• Incorporate green infrastructure and biological mitigating for projects by including a stormwater runoff capture and management element in transportation plans to protect this potential water supply, for example, and using permeable surfaces where possi ble in the construction of new projects, facilities and parking lots . . .  “Similarly natural habitats should be protected from construction impacts.”

What Is the Future of L.A.’s Transit?

Los Angeles


Moderated by Conan Nolan, General Assignment Reporter, NBC4
What does Phillip Washington, the new CEO of the Los Angeles County Metropolitan Transportation Authority (Metro), think is the future of transportation in his new home in L.A. County? Washington comes to Los Angeles after six years heading Denver’s Regional Transportation District in a period of rapid growth, particularly for rail. In the midst of the recession, he secured $1 billion in federal grants and completed planned rail expansion on time and under budget. Washington, who grew up on the south side of Chicago, is also a veteran of the U.S. Army, where he served for 24 years and earned the highest non-commissioned officer rank an enlisted person can achieve. In Los Angeles County, Washington will be presiding over major projects that include five new rail lines, the widening of the 5 freeway, and massive bike lane expansion. What does Washington think L.A.’s transit priorities should be, and what is his vision for the region? How does he see Angelenos getting around five, 10, and 25 years from now? Washington visits Zócalo to talk about how his experiences in Denver and the military have prepared him to run Metro, where L.A. fits into America’s larger transit landscape, and the politics of urban transportation today.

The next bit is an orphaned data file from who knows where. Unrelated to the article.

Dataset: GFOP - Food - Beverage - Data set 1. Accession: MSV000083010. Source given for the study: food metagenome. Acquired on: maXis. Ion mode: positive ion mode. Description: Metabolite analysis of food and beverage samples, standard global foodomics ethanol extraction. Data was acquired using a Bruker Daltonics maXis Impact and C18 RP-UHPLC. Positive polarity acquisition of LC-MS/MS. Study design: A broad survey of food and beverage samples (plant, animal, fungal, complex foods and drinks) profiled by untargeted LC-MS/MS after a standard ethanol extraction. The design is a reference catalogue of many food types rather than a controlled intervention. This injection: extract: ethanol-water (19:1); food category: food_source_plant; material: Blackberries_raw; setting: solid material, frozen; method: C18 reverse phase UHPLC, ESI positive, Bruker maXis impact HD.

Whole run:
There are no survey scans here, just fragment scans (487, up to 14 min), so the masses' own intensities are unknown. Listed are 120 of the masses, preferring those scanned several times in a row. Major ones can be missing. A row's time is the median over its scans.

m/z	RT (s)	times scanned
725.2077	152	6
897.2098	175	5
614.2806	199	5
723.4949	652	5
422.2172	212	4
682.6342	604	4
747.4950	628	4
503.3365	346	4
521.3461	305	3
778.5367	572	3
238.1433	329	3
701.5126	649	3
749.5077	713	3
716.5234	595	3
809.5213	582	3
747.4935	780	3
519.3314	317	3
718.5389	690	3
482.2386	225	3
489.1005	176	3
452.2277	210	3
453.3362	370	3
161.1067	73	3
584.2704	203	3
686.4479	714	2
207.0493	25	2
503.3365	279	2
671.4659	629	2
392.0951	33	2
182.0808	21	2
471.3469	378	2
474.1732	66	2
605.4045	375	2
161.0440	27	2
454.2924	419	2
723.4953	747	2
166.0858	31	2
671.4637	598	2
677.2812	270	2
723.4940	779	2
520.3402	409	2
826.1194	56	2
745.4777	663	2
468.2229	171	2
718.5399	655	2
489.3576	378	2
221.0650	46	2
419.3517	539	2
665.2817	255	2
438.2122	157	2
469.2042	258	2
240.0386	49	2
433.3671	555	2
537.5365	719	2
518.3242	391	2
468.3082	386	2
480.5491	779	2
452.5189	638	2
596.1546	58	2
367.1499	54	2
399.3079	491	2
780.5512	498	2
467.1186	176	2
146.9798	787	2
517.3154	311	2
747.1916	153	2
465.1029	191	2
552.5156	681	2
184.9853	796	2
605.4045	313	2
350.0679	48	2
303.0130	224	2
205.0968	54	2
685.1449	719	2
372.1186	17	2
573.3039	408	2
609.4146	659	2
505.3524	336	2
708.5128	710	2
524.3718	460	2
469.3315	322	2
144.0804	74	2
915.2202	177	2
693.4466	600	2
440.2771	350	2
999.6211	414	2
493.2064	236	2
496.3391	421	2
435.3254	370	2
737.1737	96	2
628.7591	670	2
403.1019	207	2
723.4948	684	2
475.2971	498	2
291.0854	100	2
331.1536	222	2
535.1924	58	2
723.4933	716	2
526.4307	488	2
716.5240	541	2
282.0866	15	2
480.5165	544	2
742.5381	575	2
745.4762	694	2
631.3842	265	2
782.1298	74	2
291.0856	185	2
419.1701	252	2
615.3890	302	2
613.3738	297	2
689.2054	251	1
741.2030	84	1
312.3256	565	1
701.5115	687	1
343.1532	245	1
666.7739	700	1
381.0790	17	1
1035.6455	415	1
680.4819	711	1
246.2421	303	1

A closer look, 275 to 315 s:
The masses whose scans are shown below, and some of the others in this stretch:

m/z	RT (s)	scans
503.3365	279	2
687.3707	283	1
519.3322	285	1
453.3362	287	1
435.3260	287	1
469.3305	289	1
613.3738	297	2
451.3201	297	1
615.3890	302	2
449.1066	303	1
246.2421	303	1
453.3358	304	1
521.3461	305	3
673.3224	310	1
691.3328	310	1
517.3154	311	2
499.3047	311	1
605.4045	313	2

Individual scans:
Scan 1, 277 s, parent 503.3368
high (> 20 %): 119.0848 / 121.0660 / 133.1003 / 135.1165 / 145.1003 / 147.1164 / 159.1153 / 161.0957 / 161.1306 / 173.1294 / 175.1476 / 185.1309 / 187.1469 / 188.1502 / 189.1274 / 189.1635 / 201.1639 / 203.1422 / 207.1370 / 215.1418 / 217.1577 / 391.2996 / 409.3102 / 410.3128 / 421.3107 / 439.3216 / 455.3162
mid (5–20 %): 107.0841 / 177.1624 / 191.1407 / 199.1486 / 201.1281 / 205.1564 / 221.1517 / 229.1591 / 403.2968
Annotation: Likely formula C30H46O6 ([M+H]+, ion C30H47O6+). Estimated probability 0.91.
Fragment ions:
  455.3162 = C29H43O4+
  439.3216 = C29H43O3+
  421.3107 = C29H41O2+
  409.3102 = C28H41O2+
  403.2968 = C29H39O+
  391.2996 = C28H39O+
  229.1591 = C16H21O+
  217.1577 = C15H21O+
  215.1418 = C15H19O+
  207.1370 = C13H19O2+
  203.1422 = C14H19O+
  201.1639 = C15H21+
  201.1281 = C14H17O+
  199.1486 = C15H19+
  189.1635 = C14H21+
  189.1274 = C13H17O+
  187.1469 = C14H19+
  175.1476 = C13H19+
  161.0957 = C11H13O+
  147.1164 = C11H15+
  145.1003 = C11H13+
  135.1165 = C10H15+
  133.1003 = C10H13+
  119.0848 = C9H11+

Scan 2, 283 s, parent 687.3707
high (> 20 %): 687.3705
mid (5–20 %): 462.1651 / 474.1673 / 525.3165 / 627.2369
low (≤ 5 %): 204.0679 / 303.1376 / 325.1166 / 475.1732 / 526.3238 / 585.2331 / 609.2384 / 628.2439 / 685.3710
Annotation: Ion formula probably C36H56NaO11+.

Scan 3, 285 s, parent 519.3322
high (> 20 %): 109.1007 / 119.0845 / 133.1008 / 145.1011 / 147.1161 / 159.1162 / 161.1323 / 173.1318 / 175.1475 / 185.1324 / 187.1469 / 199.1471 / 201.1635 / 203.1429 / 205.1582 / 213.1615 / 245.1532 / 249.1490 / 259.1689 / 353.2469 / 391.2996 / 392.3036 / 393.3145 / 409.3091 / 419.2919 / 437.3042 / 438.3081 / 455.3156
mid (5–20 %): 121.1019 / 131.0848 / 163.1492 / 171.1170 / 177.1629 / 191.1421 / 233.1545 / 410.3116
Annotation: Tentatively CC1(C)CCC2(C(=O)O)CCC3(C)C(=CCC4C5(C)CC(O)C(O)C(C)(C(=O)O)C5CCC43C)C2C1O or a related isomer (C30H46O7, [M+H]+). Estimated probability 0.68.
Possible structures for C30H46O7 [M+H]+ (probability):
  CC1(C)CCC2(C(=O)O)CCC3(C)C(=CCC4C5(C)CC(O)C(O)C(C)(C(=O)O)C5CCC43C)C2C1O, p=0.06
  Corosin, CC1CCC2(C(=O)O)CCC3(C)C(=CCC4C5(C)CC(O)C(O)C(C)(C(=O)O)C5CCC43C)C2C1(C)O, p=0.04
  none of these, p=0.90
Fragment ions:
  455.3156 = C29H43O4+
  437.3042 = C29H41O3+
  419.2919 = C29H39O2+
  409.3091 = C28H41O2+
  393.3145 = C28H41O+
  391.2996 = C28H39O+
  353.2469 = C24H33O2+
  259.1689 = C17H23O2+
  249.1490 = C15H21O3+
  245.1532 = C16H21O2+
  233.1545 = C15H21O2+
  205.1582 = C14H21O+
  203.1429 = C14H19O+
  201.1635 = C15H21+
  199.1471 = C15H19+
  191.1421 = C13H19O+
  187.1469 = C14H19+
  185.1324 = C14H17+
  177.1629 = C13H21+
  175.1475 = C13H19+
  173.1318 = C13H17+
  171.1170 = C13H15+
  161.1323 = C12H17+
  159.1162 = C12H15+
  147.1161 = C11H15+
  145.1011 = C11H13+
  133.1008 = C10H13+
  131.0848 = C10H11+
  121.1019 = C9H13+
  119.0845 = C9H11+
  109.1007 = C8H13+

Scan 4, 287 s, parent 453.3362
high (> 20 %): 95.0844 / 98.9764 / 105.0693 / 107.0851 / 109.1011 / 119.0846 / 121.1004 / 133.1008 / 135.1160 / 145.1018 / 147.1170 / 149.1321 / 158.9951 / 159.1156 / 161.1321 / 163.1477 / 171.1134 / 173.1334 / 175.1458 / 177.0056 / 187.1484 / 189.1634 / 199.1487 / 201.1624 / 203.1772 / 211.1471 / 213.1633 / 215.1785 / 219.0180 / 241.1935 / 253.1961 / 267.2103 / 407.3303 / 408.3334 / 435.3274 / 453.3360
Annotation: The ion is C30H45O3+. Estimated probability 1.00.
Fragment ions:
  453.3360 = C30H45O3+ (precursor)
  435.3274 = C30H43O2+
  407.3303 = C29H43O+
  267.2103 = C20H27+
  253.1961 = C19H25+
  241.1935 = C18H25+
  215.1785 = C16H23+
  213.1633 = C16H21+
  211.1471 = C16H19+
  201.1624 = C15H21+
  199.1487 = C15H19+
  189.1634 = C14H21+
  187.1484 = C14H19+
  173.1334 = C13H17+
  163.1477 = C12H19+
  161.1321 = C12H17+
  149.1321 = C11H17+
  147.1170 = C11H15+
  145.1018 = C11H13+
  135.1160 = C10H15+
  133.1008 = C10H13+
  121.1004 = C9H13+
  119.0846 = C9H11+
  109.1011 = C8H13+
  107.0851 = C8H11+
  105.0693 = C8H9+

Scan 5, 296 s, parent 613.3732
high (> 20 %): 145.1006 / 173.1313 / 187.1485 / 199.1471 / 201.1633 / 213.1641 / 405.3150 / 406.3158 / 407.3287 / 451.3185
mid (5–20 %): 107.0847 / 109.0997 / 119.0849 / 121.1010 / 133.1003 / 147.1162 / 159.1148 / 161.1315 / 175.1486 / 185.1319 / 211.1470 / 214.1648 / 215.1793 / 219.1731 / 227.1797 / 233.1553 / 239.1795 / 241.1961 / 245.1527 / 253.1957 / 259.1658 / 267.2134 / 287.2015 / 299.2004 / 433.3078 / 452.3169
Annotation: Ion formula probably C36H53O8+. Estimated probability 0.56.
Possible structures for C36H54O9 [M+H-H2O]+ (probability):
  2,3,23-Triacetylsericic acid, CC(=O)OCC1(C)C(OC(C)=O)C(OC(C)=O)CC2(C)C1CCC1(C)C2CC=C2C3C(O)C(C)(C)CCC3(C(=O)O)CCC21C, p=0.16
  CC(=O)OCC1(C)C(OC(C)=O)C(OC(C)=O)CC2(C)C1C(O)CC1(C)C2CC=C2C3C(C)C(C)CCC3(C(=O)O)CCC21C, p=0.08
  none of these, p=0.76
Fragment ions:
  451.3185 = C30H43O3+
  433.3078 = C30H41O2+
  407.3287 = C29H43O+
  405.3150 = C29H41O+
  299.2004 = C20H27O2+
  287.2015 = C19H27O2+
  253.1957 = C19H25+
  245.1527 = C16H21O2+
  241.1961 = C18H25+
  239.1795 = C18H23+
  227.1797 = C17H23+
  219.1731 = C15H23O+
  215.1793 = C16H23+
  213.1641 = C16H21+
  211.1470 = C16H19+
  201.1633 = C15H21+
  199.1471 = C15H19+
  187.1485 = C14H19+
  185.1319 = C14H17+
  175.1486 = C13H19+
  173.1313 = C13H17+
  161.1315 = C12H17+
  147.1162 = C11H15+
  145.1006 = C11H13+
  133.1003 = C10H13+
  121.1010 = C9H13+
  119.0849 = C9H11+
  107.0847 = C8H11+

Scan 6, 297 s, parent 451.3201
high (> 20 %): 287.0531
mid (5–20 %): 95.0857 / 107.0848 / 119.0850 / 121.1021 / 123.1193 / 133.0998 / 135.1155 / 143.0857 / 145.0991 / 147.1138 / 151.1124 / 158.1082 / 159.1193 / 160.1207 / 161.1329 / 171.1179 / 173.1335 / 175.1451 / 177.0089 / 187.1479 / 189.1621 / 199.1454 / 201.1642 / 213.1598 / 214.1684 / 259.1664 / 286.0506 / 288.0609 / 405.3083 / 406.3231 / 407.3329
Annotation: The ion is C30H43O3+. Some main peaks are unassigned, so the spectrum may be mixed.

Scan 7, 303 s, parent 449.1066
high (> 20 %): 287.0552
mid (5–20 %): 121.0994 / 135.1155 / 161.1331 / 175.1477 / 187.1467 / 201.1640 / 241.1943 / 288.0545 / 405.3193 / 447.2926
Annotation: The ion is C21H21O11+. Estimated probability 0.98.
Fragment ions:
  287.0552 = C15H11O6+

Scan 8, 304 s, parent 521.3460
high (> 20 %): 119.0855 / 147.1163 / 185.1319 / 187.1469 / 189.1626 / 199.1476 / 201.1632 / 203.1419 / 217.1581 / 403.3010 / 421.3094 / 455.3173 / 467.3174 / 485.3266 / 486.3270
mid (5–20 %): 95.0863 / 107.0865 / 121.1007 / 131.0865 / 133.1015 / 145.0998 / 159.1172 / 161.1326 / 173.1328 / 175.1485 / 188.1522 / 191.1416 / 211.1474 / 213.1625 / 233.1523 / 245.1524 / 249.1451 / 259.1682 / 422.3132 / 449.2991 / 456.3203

The Plaza on Olvera Street
El Pueblo De Los Angeles
Los Angeles, CA
Parking information available here.


710 tunnel proposal is not fiscally sound: Letters


Posted August 6, 2015

710 tunnel proposal not proven fiscally sound

Alhambra Vice Mayor Barbara Messina’s letter (Aug. 2) is right about one thing: The city should not be accused of being “imploded by humans.” Rather, it is being imploded by over-development and the increased traffic congestion and pollution resulting from that over-development. Messina claims that Alhambra has been overrun by cut-through traffic. The truth is that Alhambra suffers no more cut-through traffic than any of the neighboring cities. Traffic studies by independent transportation planners have consistently shown that 87 percent of that traffic is local.

When Alhambra residents learn that the proposed tunnel will have no entrances or exits for its entire 4.5-mile length; that it will not be a freeway because tolls will be charged; that it will be virtually impossible to rescue people when there is a fire in the tunnel, they are overwhelmingly opposed. The proponents of the tunnel have not been able to prove that it is fiscally sound. Let’s use our resources more responsibly to build a mass-transit system that will provide commuters with viable options. That will reduce traffic congestion on local streets as well as on all of the region’s freeways.

— Janet Ervin, Alhambra

Not bothered by the facts on proposed 710 tunnel 

It is a good thing Barbara Messina isn’t bothered by the facts or she would have to change her views. The Draft Environmental Impact Report notes that only half of the 13 percent of cut-through drivers would use the tunnel if it was built. The tunnel would take very little of the traffic off Alhambra streets. The DEIR notes that some intersections would see an increase in delays and traffic. Contrary to her assertion that South Pasadena and Pasadena are rich cities, half of the people in South Pasadena are renters. These are not wealthy folks. Pasadena is also a city with a variety of neighborhoods, some wealthy and some not so wealthy.

Alhambra city government is wealthy from the taxes it earns from the many multi-family dwellings and the many businesses in town. It can spend millions and millions promoting the tunnel. The tunnel is not a solution to what ails transportation in Southern California.

— Bill Sherman, South Pasadena

No ‘virgin air’ from the 710